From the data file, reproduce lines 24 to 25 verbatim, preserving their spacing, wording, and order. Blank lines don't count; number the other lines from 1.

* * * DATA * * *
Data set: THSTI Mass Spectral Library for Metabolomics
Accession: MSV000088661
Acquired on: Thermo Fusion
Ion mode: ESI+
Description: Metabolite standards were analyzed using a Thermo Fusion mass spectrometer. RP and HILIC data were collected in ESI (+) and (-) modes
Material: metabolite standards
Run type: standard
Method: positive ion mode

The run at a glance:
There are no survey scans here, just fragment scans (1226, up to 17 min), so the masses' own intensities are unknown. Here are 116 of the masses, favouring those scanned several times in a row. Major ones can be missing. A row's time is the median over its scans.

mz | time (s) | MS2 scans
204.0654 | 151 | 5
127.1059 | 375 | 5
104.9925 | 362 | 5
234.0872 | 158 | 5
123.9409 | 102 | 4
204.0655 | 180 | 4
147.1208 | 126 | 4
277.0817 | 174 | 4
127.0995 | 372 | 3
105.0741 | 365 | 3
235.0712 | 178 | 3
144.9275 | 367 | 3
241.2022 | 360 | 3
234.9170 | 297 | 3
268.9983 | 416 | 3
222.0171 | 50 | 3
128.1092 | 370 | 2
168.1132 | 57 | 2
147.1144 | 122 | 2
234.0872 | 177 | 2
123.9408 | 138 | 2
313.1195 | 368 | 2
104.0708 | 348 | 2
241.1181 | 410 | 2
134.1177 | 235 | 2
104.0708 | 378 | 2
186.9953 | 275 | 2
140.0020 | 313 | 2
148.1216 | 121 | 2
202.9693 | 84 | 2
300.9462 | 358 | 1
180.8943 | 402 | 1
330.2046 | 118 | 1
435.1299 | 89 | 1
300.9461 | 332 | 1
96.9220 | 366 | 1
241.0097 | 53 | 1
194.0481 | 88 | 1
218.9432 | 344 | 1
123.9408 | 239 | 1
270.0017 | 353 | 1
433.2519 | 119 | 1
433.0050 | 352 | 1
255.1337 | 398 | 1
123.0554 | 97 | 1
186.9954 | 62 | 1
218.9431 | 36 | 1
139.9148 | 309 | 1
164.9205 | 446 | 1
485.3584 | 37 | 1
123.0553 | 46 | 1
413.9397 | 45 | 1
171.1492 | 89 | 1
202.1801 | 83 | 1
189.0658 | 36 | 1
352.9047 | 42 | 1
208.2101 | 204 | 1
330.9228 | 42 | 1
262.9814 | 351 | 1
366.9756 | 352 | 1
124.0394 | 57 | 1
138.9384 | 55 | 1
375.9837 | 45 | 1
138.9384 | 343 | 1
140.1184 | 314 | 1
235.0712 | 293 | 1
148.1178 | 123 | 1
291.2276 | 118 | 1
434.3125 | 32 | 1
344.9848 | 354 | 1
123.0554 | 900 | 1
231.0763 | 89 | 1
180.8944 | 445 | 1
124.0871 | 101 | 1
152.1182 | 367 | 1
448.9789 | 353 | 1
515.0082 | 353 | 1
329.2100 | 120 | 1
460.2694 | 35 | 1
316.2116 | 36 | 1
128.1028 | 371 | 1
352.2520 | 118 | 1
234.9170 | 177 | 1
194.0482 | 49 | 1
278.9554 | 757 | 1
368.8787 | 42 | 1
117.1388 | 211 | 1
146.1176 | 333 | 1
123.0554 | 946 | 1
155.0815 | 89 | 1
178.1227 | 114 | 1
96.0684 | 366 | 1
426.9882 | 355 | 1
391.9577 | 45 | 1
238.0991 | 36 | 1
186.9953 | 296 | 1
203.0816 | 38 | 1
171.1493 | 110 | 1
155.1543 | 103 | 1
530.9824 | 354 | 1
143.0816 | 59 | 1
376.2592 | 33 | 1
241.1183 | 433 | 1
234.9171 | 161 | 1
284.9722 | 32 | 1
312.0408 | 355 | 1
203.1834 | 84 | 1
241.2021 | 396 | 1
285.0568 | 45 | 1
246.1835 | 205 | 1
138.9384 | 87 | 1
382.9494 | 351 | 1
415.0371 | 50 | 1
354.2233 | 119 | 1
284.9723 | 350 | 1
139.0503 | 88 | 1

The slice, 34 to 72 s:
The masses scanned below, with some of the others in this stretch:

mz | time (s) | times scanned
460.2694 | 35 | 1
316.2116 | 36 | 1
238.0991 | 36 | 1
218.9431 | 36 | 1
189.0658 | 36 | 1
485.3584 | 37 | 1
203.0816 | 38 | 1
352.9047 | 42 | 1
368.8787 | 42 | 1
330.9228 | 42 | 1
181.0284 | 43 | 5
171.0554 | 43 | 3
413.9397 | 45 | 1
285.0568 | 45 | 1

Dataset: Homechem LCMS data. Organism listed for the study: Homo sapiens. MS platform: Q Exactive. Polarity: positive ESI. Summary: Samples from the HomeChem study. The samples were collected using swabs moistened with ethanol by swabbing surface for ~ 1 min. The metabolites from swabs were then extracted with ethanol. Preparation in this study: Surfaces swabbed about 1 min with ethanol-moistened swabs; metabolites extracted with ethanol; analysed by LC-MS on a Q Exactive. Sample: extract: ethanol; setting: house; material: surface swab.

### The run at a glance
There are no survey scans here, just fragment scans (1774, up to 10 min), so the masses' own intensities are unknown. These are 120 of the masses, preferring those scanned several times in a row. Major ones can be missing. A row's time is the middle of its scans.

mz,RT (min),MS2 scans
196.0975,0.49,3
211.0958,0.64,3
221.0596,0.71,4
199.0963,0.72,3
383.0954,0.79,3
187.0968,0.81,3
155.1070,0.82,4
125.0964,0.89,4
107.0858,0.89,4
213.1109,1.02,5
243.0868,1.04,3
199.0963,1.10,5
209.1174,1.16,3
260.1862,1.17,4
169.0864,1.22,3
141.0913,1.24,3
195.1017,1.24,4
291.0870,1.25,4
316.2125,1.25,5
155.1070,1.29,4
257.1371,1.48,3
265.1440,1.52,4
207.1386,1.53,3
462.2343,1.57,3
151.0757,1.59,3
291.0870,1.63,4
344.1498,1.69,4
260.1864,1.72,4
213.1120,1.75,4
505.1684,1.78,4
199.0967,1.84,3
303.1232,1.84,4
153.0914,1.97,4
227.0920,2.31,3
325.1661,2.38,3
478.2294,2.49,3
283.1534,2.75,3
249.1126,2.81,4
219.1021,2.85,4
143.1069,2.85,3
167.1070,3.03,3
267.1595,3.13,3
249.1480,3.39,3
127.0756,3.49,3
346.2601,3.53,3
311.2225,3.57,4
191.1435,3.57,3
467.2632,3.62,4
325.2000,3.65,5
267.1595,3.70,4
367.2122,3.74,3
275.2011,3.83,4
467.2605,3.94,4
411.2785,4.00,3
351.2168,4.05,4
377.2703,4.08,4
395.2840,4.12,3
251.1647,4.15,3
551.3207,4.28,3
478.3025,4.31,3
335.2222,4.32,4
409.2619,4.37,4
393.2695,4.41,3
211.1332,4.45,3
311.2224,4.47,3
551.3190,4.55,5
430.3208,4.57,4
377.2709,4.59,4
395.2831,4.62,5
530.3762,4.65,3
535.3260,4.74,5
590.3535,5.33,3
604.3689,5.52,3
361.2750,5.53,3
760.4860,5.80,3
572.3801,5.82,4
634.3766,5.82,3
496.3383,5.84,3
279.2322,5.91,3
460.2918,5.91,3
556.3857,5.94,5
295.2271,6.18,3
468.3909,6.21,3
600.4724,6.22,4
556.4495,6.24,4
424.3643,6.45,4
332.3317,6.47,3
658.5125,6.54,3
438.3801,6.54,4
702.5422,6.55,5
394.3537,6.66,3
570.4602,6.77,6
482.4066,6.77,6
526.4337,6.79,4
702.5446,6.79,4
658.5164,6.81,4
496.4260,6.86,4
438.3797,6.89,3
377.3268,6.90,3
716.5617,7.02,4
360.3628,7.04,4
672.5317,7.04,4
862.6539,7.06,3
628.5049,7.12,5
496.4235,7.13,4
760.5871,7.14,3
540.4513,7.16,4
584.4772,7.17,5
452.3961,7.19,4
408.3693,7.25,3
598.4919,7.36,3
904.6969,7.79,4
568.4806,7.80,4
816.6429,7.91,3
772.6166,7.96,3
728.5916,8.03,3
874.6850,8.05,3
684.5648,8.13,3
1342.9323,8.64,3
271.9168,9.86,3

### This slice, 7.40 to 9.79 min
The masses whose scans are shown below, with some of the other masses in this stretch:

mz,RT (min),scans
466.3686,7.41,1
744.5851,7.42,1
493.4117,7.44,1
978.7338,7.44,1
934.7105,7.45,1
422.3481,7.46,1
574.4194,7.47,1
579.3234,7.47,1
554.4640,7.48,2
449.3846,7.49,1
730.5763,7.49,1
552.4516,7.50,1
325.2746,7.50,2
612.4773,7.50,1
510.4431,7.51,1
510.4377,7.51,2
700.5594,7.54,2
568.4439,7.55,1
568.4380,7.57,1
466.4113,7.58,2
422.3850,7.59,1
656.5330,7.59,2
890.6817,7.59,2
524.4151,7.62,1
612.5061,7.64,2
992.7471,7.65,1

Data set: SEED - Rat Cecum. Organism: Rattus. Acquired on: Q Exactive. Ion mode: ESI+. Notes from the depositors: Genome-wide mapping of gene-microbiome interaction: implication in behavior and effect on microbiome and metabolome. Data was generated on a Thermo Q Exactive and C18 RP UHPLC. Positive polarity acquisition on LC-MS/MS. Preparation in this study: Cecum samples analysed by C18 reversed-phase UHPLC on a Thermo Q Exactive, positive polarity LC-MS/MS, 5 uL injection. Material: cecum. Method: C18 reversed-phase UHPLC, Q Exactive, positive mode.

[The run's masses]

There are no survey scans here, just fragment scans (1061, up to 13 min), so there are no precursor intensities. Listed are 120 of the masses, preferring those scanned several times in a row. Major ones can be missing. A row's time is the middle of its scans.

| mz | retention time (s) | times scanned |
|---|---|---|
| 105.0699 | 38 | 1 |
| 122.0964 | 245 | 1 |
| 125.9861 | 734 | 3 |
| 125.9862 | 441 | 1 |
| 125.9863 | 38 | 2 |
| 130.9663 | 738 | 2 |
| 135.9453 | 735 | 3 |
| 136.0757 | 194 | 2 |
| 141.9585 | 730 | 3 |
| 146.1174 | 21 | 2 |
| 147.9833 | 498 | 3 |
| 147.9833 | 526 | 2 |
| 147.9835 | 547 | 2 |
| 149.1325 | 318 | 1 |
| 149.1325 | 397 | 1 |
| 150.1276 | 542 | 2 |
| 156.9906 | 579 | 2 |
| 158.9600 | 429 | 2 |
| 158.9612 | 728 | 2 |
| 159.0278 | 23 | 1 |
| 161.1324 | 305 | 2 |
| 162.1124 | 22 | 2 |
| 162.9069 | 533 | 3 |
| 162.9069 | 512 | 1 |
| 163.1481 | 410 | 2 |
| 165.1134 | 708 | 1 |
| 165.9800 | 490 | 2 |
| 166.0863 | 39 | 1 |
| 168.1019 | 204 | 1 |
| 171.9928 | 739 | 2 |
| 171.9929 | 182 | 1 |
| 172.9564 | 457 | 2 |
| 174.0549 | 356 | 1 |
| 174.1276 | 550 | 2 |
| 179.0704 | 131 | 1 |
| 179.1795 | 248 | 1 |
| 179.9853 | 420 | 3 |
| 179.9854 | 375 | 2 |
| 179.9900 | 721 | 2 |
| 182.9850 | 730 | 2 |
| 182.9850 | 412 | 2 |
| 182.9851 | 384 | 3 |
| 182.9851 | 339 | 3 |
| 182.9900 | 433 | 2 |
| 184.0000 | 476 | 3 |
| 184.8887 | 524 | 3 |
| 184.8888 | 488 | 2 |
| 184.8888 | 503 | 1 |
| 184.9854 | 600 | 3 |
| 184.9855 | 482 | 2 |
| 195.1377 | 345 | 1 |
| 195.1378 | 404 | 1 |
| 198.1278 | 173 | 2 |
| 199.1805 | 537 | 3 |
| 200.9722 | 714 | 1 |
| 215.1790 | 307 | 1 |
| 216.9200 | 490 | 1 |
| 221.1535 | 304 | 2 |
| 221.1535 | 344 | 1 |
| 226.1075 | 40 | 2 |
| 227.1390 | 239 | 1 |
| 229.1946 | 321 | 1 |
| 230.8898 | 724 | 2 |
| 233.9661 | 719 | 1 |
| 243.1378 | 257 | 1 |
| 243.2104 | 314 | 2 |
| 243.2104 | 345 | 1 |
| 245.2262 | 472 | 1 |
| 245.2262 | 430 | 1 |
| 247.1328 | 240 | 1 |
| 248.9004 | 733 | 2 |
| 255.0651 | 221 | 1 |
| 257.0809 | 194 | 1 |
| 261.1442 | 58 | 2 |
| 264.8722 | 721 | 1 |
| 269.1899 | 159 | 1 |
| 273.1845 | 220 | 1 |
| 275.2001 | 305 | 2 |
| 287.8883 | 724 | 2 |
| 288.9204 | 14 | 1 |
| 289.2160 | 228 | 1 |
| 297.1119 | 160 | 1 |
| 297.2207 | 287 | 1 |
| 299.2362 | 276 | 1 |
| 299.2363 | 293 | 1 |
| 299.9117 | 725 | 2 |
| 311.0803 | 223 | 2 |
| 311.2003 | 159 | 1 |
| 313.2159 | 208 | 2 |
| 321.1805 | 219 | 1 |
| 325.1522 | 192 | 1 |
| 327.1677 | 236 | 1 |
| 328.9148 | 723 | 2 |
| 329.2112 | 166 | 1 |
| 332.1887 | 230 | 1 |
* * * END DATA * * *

241.2022 | 360 | 3
234.9170 | 297 | 3